Managing Conduct Risk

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Managing Conduct Risk

Addressing drivers, restoring trust

Identifying fundamental drivers of misconduct in the financial services industry to help firms drive sustainable solutions to improve conduct and restore trust.

SINGAPORE, 29 March, 2017 — Financial services companies across the world should embrace RegTech to address the drivers of poor conduct and produce better customer outcomes according to Deloitte's 2017 Managing Conduct Risk report.

Given that regulatory compliance costs are reaching unsustainable levels and the importance of restoring customer trust in industry, new approaches must be investigated said Kevin Nixon, Global & Asia-Pacific Leader, Centre for Regulatory Strategy, Deloitte.

“Our report sets out possible ways new innovative technologies can be enlisted to optimise responses for managing poor conduct. Innovation can help to improve the effectiveness and efficiency of conduct management programs, which in turn will create better customer and regulatory outcomes,” Nixon said.

The Deloitte report identifies eight fundamental drivers of misconduct and ways to address them.

"If firms want to restore customer trust, they need to move beyond piecemeal solutions and build a truly sustainable and trusted brand. We have new and emerging technologies available that can identify root causes and deliver solutions that optimise long term results," said Nixon.

8 key drivers of misconduct in financial services
Understanding and addressing the drivers of poor conduct is an essential step in ensuring good standards of behaviour. Being able to identify key conduct risks, design pre-emptive enterprise-wide conduct programs and meet regulatory and marketplace expectations are all key. The eight key drivers of poor conduct are:

  1. Customer needs and suitability not guiding product lifecycle practices
  2. Failing to have a ‘balanced scorecard’ for human resource decisions
  3. Individuals and leadership not responsible or held to account for misconduct
  4. Failing to identify and manage conflicts of interest
  5. Complex, disconnected or ‘growth at all cost’ businesses models
  6. Manual and complicated processes and procedures
  7. Weak systems for monitoring and surveillance
  8. Disparate subcultures or a problematic prevailing culture

These eight drivers often overlap and work together, to create an environment that incentivises, reinforces and spreads problematic behavior.

Press contact:

Carie-Anne Bak
Deloitte Singapore
Marketing & Communications
+65 6531 5203
cabak@deloitte.com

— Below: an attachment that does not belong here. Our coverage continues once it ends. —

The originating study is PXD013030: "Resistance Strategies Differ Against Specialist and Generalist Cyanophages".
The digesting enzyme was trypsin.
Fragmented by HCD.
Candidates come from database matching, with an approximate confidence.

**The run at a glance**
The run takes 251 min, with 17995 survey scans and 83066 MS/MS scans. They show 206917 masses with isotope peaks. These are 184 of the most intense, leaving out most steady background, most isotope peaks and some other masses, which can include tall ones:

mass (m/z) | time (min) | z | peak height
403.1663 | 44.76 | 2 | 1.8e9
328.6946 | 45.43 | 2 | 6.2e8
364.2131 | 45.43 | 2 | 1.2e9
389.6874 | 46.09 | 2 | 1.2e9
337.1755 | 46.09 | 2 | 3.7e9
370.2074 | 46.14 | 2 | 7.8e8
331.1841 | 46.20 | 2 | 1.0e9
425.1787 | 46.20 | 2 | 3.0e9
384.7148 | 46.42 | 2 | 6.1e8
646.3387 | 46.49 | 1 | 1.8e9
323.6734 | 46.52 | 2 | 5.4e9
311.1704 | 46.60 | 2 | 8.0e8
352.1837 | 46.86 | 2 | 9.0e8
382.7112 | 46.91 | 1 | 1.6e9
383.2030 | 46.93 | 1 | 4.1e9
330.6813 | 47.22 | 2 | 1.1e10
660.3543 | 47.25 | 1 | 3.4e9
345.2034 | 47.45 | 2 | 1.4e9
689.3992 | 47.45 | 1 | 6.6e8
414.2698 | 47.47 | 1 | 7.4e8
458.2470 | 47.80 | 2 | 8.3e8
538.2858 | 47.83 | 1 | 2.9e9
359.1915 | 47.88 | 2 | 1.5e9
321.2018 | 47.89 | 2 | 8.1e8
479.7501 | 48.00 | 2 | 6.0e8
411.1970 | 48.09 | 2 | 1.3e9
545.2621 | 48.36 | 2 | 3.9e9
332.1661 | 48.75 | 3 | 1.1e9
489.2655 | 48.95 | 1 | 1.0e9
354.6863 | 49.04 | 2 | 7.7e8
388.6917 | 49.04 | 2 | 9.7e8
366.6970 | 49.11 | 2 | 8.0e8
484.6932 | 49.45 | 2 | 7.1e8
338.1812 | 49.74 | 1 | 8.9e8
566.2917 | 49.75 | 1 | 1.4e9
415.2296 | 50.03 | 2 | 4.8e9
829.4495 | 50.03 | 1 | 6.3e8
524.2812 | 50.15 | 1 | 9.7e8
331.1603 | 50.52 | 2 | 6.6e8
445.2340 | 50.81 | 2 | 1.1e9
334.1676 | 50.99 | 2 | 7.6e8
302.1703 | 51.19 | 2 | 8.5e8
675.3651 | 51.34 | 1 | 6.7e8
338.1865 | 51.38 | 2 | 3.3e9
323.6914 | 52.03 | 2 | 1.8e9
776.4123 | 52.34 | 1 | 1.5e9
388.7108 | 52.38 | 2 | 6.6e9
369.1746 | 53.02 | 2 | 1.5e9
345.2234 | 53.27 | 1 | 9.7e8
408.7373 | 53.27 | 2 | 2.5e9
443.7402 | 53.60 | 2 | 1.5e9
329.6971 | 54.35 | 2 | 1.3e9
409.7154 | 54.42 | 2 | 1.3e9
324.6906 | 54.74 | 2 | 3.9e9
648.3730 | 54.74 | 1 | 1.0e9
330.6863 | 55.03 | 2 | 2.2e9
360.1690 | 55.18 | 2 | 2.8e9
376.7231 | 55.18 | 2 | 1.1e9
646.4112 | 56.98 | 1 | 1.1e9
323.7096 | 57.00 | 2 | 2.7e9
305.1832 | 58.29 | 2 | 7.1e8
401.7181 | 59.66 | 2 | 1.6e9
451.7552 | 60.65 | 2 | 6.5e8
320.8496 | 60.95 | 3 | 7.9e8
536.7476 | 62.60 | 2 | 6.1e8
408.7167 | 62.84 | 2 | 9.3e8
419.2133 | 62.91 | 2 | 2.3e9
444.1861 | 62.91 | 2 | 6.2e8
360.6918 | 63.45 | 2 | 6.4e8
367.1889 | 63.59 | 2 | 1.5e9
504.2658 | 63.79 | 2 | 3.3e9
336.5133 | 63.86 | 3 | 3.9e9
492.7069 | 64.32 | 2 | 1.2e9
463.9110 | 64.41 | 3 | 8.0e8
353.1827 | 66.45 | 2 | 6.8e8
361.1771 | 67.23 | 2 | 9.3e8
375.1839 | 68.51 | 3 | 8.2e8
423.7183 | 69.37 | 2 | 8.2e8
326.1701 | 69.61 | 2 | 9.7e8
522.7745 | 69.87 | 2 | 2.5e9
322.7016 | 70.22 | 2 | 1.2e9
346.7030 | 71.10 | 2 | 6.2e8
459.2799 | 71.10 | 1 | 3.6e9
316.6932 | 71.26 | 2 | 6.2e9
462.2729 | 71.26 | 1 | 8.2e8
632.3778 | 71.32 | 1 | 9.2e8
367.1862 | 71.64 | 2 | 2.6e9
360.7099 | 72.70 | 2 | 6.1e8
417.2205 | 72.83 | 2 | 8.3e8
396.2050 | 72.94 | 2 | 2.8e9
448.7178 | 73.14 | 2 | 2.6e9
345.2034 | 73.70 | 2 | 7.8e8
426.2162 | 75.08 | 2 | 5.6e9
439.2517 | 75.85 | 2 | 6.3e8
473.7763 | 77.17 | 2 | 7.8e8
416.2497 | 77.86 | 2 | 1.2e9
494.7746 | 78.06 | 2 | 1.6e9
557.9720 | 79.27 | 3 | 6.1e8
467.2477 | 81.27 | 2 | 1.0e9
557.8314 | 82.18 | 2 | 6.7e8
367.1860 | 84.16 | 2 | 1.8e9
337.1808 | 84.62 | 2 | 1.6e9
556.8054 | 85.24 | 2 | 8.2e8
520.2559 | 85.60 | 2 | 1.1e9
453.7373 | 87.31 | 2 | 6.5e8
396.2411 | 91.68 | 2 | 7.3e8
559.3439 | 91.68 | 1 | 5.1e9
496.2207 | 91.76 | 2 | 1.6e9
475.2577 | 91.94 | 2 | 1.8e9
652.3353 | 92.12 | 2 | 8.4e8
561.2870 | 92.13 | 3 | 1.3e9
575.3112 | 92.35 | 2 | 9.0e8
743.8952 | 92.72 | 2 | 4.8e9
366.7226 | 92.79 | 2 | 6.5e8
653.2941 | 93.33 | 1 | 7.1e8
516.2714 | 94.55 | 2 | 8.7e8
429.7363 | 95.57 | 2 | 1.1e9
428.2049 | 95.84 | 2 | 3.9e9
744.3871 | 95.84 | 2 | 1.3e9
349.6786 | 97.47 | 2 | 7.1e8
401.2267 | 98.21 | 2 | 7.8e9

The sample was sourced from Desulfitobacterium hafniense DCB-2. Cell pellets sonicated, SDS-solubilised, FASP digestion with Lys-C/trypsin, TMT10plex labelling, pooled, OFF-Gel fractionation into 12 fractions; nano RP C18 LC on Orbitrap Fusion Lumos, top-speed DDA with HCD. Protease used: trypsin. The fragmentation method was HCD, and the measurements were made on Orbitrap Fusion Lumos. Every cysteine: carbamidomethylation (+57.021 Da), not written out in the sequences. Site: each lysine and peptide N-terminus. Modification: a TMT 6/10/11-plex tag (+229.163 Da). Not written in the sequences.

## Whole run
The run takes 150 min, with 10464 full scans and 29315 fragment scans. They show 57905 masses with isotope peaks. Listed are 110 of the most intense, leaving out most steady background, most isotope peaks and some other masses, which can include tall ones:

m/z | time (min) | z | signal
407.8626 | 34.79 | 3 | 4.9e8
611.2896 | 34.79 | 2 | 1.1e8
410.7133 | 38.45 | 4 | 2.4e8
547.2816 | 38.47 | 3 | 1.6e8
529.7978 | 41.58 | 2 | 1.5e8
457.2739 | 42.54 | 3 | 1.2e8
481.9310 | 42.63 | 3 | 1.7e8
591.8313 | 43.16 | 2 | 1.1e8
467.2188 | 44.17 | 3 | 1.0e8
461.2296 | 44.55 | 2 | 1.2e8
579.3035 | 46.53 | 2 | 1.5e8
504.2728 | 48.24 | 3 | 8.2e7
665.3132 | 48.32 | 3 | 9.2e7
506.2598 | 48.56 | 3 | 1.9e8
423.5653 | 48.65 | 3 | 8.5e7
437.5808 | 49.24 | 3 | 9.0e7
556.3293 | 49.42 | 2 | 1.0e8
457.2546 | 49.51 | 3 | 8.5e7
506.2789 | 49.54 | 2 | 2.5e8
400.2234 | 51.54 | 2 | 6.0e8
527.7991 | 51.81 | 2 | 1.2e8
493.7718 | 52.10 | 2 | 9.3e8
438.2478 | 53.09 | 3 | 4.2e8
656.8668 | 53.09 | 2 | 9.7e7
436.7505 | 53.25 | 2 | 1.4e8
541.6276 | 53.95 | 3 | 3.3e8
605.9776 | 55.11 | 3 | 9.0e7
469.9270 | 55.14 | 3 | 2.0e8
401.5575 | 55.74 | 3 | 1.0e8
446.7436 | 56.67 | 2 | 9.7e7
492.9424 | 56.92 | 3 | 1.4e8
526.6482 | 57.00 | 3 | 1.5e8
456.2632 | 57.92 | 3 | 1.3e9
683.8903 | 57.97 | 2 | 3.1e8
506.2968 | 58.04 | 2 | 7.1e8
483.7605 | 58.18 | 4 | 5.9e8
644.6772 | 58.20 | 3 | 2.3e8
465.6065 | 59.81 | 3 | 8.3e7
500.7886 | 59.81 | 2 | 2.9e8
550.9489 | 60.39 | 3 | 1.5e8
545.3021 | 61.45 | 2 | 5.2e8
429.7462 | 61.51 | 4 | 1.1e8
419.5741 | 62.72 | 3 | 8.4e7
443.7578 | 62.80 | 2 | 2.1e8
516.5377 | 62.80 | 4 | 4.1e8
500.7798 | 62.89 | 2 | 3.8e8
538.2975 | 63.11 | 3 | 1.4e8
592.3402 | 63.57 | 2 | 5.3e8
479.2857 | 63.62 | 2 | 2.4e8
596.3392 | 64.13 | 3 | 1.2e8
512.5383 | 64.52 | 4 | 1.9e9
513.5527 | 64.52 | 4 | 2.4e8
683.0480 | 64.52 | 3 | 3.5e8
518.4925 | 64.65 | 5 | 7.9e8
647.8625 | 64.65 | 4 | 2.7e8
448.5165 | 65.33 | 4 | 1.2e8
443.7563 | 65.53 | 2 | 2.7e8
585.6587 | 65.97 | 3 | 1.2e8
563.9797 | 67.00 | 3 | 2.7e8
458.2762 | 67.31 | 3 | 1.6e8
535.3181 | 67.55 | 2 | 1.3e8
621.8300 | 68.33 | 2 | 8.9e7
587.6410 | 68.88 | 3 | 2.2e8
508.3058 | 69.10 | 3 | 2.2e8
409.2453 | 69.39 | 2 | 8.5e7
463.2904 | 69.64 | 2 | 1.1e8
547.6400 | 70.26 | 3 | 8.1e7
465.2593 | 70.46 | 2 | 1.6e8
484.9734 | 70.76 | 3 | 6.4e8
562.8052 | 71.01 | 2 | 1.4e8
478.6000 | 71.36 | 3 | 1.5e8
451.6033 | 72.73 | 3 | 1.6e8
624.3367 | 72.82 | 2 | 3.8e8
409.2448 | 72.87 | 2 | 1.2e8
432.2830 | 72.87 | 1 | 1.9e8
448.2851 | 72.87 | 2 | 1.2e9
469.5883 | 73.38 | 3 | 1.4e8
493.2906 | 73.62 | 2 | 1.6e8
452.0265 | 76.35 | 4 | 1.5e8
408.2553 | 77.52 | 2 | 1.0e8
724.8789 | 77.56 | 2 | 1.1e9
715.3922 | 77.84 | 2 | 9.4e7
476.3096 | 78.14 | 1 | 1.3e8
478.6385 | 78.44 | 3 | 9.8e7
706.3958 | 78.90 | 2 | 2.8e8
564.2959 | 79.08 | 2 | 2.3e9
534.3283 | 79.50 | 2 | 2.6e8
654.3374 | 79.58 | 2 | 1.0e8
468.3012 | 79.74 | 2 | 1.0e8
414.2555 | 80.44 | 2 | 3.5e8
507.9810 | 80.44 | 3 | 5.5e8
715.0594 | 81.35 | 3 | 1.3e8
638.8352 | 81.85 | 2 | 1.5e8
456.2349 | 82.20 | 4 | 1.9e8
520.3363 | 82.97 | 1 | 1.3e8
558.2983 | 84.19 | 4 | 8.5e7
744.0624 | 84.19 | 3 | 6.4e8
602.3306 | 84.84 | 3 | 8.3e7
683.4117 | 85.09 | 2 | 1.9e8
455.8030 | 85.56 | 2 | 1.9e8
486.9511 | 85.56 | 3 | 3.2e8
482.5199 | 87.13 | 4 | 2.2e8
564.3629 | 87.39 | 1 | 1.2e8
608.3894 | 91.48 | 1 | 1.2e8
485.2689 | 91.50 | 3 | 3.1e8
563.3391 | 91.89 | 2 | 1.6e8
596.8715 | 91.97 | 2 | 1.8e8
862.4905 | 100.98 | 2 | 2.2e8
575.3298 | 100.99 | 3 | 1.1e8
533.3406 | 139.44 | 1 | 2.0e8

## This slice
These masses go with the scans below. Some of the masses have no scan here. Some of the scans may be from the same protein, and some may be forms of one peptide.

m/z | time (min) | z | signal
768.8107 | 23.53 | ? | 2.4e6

A new approach through innovation
Although trust in financial services is improving, challenges still remain. Compliance costs for firms can be reach more than US$1 billion each year, and governance, risk management and compliance work now represents an estimated 10-15% of the total financial services workforce. Overall, these significant investments in regulatory change programs and compliance pose a challenge to profitability. Despite investments in improving culture and ensuring fewer misconduct incidents, costs continue to spiral.

"The significant cost and effort required for regulatory compliance is an area where technology such as big data, artificial intelligence, biometrics and automation can make a significant difference. With a greater focus on adopting some of these innovative technologies, we believe RegTech can provide new, improved and more cost effective ways to not only catch misconduct in a timely fashion, but most importantly proactively address the drivers of poor conduct," Nixon said.

Managing poor conduct is an essential strategy, key to gaining and retaining customer trust, and meeting the expectations of regulators and the broader market. Designing the right conduct program, supported by the right technology solutions, starts by bringing together business, technology and regulation experts.

“In Southeast Asia, technological innovation is providing entirely new ways of doing established activities. Regulators in Indonesia, Singapore and Thailand are sponsoring various initiatives such as setting up FinTech ‘regulatory sandboxes’ to nurture innovation within the financial services industry. In addition, local banks are investing deeply, setting up new teams to drive innovation and partnering with technology players to develop solutions. To succeed, strong collaboration between these players in the ecosystem is key,” shared Thio Tse Gan, Southeast Asia Lead Partner, Centre for Regulatory Strategy, Deloitte.

However, Tse Gan warns that turning ideas into reality is not a straightforward task. “While innovative technologies could provide new and novel ways to drive good conduct, it may on the contrary also enhance privacy and cyber security risks. There are some issues to work through, but certainly not to lose heart over. Financial institutions that are willing to make the necessary investments to tap into the collective pool of knowledge provided by business, regulation and technology experts will stand to gain the most as they will be able to best draw out the relevant issues and enable a bespoke and sustainable solution to be mapped out,” he added.

For more analysis and details on the report, please visit the Deloitte Asia Pacific Centre for Regulatory Strategy website.

Managing conduct risk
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